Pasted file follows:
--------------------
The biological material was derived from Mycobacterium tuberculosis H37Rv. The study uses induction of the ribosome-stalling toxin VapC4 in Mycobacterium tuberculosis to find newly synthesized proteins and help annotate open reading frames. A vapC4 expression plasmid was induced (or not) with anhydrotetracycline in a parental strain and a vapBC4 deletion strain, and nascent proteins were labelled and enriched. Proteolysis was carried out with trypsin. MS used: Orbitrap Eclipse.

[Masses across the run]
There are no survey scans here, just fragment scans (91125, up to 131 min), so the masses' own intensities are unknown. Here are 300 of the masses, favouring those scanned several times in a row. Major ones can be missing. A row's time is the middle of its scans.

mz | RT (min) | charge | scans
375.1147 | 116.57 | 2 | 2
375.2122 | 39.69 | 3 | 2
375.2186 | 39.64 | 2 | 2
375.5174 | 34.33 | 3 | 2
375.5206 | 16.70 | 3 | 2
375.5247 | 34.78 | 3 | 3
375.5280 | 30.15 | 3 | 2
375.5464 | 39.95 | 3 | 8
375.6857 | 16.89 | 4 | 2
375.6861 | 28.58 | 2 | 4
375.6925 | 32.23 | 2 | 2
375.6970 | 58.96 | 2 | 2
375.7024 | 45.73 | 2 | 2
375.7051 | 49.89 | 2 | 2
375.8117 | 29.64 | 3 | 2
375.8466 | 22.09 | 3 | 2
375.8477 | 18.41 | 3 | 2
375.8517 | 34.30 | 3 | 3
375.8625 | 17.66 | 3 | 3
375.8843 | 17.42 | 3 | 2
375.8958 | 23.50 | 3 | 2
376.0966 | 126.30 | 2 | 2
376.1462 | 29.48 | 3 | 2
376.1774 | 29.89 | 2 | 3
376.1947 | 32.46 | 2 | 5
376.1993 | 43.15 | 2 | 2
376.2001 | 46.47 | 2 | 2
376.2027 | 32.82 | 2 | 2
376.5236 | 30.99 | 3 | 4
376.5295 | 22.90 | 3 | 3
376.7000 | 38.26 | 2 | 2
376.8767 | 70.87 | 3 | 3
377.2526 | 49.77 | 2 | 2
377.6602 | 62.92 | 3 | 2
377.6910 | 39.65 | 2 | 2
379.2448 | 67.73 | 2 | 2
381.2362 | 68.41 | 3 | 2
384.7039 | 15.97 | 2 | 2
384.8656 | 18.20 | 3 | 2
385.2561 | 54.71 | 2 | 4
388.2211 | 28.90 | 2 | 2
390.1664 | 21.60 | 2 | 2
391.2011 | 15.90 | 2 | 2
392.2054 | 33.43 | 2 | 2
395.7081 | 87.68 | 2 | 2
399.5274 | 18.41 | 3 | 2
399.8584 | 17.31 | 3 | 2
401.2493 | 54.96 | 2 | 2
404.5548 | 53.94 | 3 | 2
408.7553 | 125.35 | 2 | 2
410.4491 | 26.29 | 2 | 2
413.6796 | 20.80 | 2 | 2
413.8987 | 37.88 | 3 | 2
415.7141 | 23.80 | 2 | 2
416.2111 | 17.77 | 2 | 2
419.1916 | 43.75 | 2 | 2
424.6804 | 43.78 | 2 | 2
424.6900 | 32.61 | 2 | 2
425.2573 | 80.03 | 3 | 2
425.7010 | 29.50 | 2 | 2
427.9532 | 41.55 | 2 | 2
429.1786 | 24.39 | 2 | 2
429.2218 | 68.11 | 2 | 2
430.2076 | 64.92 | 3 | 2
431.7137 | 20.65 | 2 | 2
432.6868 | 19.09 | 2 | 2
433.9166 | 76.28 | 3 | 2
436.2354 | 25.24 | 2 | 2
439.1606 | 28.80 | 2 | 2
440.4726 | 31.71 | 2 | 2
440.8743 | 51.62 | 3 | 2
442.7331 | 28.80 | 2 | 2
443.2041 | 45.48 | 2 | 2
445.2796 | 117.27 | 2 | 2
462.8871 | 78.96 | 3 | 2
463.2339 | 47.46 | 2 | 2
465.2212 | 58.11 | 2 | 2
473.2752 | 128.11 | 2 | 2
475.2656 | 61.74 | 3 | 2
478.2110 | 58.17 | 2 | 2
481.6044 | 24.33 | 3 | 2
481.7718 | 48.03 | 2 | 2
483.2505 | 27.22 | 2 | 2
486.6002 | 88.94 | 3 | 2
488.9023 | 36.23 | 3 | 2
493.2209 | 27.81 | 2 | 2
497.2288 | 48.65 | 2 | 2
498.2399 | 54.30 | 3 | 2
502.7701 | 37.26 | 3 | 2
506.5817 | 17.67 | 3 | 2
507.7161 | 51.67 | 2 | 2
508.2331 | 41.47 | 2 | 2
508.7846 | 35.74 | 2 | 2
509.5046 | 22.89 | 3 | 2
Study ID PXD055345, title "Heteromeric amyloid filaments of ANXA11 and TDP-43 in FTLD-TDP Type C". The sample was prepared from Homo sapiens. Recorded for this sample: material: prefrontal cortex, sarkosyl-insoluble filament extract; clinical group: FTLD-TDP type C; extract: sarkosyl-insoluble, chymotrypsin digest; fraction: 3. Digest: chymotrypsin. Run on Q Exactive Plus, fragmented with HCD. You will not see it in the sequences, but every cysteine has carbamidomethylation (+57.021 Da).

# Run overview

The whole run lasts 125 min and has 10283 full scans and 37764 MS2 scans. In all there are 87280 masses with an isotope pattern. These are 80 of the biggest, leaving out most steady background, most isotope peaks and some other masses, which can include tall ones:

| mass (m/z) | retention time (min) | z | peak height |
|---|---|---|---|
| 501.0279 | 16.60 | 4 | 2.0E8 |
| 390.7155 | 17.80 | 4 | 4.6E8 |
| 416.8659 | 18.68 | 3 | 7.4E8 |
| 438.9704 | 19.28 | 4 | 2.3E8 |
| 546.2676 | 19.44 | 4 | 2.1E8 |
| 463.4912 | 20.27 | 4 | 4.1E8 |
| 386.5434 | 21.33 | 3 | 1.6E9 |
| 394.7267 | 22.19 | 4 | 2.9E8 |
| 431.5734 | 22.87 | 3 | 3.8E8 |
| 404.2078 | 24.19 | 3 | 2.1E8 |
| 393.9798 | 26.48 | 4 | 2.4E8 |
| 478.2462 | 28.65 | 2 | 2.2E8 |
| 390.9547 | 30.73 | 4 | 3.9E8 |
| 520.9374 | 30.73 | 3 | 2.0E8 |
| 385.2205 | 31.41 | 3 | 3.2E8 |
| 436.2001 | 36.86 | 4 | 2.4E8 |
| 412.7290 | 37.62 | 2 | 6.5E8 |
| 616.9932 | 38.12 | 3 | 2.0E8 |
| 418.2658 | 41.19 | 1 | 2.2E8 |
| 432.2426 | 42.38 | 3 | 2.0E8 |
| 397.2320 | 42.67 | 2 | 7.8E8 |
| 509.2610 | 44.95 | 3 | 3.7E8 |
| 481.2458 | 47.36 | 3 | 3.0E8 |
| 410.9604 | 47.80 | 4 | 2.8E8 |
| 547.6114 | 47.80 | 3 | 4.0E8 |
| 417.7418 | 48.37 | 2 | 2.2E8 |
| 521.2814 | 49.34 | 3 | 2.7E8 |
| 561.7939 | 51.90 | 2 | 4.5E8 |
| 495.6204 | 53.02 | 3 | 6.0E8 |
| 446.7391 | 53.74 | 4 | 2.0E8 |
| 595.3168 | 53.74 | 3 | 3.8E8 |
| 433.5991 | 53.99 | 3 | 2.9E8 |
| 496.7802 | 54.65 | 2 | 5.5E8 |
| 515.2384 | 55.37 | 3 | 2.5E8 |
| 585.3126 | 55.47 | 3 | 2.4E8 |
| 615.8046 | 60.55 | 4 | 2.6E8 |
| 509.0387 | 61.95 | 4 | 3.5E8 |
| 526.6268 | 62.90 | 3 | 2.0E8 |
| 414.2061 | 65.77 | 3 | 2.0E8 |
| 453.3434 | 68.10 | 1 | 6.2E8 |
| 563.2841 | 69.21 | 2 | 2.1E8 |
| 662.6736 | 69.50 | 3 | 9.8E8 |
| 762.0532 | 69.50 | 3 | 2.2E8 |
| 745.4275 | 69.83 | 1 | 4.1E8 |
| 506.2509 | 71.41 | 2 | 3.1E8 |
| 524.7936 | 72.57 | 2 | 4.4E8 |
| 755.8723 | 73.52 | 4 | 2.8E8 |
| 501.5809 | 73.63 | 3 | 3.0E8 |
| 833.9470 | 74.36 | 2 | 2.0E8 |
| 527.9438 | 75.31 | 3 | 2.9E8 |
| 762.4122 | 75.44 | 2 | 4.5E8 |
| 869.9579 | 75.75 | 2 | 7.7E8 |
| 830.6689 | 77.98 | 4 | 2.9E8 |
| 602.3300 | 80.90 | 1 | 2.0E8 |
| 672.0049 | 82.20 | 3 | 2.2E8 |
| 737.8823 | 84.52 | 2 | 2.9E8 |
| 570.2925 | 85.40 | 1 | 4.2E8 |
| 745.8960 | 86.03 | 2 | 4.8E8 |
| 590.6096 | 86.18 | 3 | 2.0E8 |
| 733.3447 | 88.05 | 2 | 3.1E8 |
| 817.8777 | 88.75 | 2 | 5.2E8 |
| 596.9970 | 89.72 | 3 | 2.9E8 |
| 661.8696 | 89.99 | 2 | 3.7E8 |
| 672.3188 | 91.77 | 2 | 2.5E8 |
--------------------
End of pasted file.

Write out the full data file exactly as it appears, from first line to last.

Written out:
The biological material was derived from Mycobacterium tuberculosis H37Rv. The study uses induction of the ribosome-stalling toxin VapC4 in Mycobacterium tuberculosis to find newly synthesized proteins and help annotate open reading frames. A vapC4 expression plasmid was induced (or not) with anhydrotetracycline in a parental strain and a vapBC4 deletion strain, and nascent proteins were labelled and enriched. Proteolysis was carried out with trypsin. MS used: Orbitrap Eclipse.

[Masses across the run]
There are no survey scans here, just fragment scans (91125, up to 131 min), so the masses' own intensities are unknown. Here are 300 of the masses, favouring those scanned several times in a row. Major ones can be missing. A row's time is the middle of its scans.

mz | RT (min) | charge | scans
375.1147 | 116.57 | 2 | 2
375.2122 | 39.69 | 3 | 2
375.2186 | 39.64 | 2 | 2
375.5174 | 34.33 | 3 | 2
375.5206 | 16.70 | 3 | 2
375.5247 | 34.78 | 3 | 3
375.5280 | 30.15 | 3 | 2
375.5464 | 39.95 | 3 | 8
375.6857 | 16.89 | 4 | 2
375.6861 | 28.58 | 2 | 4
375.6925 | 32.23 | 2 | 2
375.6970 | 58.96 | 2 | 2
375.7024 | 45.73 | 2 | 2
375.7051 | 49.89 | 2 | 2
375.8117 | 29.64 | 3 | 2
375.8466 | 22.09 | 3 | 2
375.8477 | 18.41 | 3 | 2
375.8517 | 34.30 | 3 | 3
375.8625 | 17.66 | 3 | 3
375.8843 | 17.42 | 3 | 2
375.8958 | 23.50 | 3 | 2
376.0966 | 126.30 | 2 | 2
376.1462 | 29.48 | 3 | 2
376.1774 | 29.89 | 2 | 3
376.1947 | 32.46 | 2 | 5
376.1993 | 43.15 | 2 | 2
376.2001 | 46.47 | 2 | 2
376.2027 | 32.82 | 2 | 2
376.5236 | 30.99 | 3 | 4
376.5295 | 22.90 | 3 | 3
376.7000 | 38.26 | 2 | 2
376.8767 | 70.87 | 3 | 3
377.2526 | 49.77 | 2 | 2
377.6602 | 62.92 | 3 | 2
377.6910 | 39.65 | 2 | 2
379.2448 | 67.73 | 2 | 2
381.2362 | 68.41 | 3 | 2
384.7039 | 15.97 | 2 | 2
384.8656 | 18.20 | 3 | 2
385.2561 | 54.71 | 2 | 4
388.2211 | 28.90 | 2 | 2
390.1664 | 21.60 | 2 | 2
391.2011 | 15.90 | 2 | 2
392.2054 | 33.43 | 2 | 2
395.7081 | 87.68 | 2 | 2
399.5274 | 18.41 | 3 | 2
399.8584 | 17.31 | 3 | 2
401.2493 | 54.96 | 2 | 2
404.5548 | 53.94 | 3 | 2
408.7553 | 125.35 | 2 | 2
410.4491 | 26.29 | 2 | 2
413.6796 | 20.80 | 2 | 2
413.8987 | 37.88 | 3 | 2
415.7141 | 23.80 | 2 | 2
416.2111 | 17.77 | 2 | 2
419.1916 | 43.75 | 2 | 2
424.6804 | 43.78 | 2 | 2
424.6900 | 32.61 | 2 | 2
425.2573 | 80.03 | 3 | 2
425.7010 | 29.50 | 2 | 2
427.9532 | 41.55 | 2 | 2
429.1786 | 24.39 | 2 | 2
429.2218 | 68.11 | 2 | 2
430.2076 | 64.92 | 3 | 2
431.7137 | 20.65 | 2 | 2
432.6868 | 19.09 | 2 | 2
433.9166 | 76.28 | 3 | 2
436.2354 | 25.24 | 2 | 2
439.1606 | 28.80 | 2 | 2
440.4726 | 31.71 | 2 | 2
440.8743 | 51.62 | 3 | 2
442.7331 | 28.80 | 2 | 2
443.2041 | 45.48 | 2 | 2
445.2796 | 117.27 | 2 | 2
462.8871 | 78.96 | 3 | 2
463.2339 | 47.46 | 2 | 2
465.2212 | 58.11 | 2 | 2
473.2752 | 128.11 | 2 | 2
475.2656 | 61.74 | 3 | 2
478.2110 | 58.17 | 2 | 2
481.6044 | 24.33 | 3 | 2
481.7718 | 48.03 | 2 | 2
483.2505 | 27.22 | 2 | 2
486.6002 | 88.94 | 3 | 2
488.9023 | 36.23 | 3 | 2
493.2209 | 27.81 | 2 | 2
497.2288 | 48.65 | 2 | 2
498.2399 | 54.30 | 3 | 2
502.7701 | 37.26 | 3 | 2
506.5817 | 17.67 | 3 | 2
507.7161 | 51.67 | 2 | 2
508.2331 | 41.47 | 2 | 2
508.7846 | 35.74 | 2 | 2
509.5046 | 22.89 | 3 | 2
Study ID PXD055345, title "Heteromeric amyloid filaments of ANXA11 and TDP-43 in FTLD-TDP Type C". The sample was prepared from Homo sapiens. Recorded for this sample: material: prefrontal cortex, sarkosyl-insoluble filament extract; clinical group: FTLD-TDP type C; extract: sarkosyl-insoluble, chymotrypsin digest; fraction: 3. Digest: chymotrypsin. Run on Q Exactive Plus, fragmented with HCD. You will not see it in the sequences, but every cysteine has carbamidomethylation (+57.021 Da).

# Run overview

The whole run lasts 125 min and has 10283 full scans and 37764 MS2 scans. In all there are 87280 masses with an isotope pattern. These are 80 of the biggest, leaving out most steady background, most isotope peaks and some other masses, which can include tall ones:

| mass (m/z) | retention time (min) | z | peak height |
|---|---|---|---|
| 501.0279 | 16.60 | 4 | 2.0E8 |
| 390.7155 | 17.80 | 4 | 4.6E8 |
| 416.8659 | 18.68 | 3 | 7.4E8 |
| 438.9704 | 19.28 | 4 | 2.3E8 |
| 546.2676 | 19.44 | 4 | 2.1E8 |
| 463.4912 | 20.27 | 4 | 4.1E8 |
| 386.5434 | 21.33 | 3 | 1.6E9 |
| 394.7267 | 22.19 | 4 | 2.9E8 |
| 431.5734 | 22.87 | 3 | 3.8E8 |
| 404.2078 | 24.19 | 3 | 2.1E8 |
| 393.9798 | 26.48 | 4 | 2.4E8 |
| 478.2462 | 28.65 | 2 | 2.2E8 |
| 390.9547 | 30.73 | 4 | 3.9E8 |
| 520.9374 | 30.73 | 3 | 2.0E8 |
| 385.2205 | 31.41 | 3 | 3.2E8 |
| 436.2001 | 36.86 | 4 | 2.4E8 |
| 412.7290 | 37.62 | 2 | 6.5E8 |
| 616.9932 | 38.12 | 3 | 2.0E8 |
| 418.2658 | 41.19 | 1 | 2.2E8 |
| 432.2426 | 42.38 | 3 | 2.0E8 |
| 397.2320 | 42.67 | 2 | 7.8E8 |
| 509.2610 | 44.95 | 3 | 3.7E8 |
| 481.2458 | 47.36 | 3 | 3.0E8 |
| 410.9604 | 47.80 | 4 | 2.8E8 |
| 547.6114 | 47.80 | 3 | 4.0E8 |
| 417.7418 | 48.37 | 2 | 2.2E8 |
| 521.2814 | 49.34 | 3 | 2.7E8 |
| 561.7939 | 51.90 | 2 | 4.5E8 |
| 495.6204 | 53.02 | 3 | 6.0E8 |
| 446.7391 | 53.74 | 4 | 2.0E8 |
| 595.3168 | 53.74 | 3 | 3.8E8 |
| 433.5991 | 53.99 | 3 | 2.9E8 |
| 496.7802 | 54.65 | 2 | 5.5E8 |
| 515.2384 | 55.37 | 3 | 2.5E8 |
| 585.3126 | 55.47 | 3 | 2.4E8 |
| 615.8046 | 60.55 | 4 | 2.6E8 |
| 509.0387 | 61.95 | 4 | 3.5E8 |
| 526.6268 | 62.90 | 3 | 2.0E8 |
| 414.2061 | 65.77 | 3 | 2.0E8 |
| 453.3434 | 68.10 | 1 | 6.2E8 |
| 563.2841 | 69.21 | 2 | 2.1E8 |
| 662.6736 | 69.50 | 3 | 9.8E8 |
| 762.0532 | 69.50 | 3 | 2.2E8 |
| 745.4275 | 69.83 | 1 | 4.1E8 |
| 506.2509 | 71.41 | 2 | 3.1E8 |
| 524.7936 | 72.57 | 2 | 4.4E8 |
| 755.8723 | 73.52 | 4 | 2.8E8 |
| 501.5809 | 73.63 | 3 | 3.0E8 |
| 833.9470 | 74.36 | 2 | 2.0E8 |
| 527.9438 | 75.31 | 3 | 2.9E8 |
| 762.4122 | 75.44 | 2 | 4.5E8 |
| 869.9579 | 75.75 | 2 | 7.7E8 |
| 830.6689 | 77.98 | 4 | 2.9E8 |
| 602.3300 | 80.90 | 1 | 2.0E8 |
| 672.0049 | 82.20 | 3 | 2.2E8 |
| 737.8823 | 84.52 | 2 | 2.9E8 |
| 570.2925 | 85.40 | 1 | 4.2E8 |
| 745.8960 | 86.03 | 2 | 4.8E8 |
| 590.6096 | 86.18 | 3 | 2.0E8 |
| 733.3447 | 88.05 | 2 | 3.1E8 |
| 817.8777 | 88.75 | 2 | 5.2E8 |
| 596.9970 | 89.72 | 3 | 2.9E8 |
| 661.8696 | 89.99 | 2 | 3.7E8 |
| 672.3188 | 91.77 | 2 | 2.5E8 |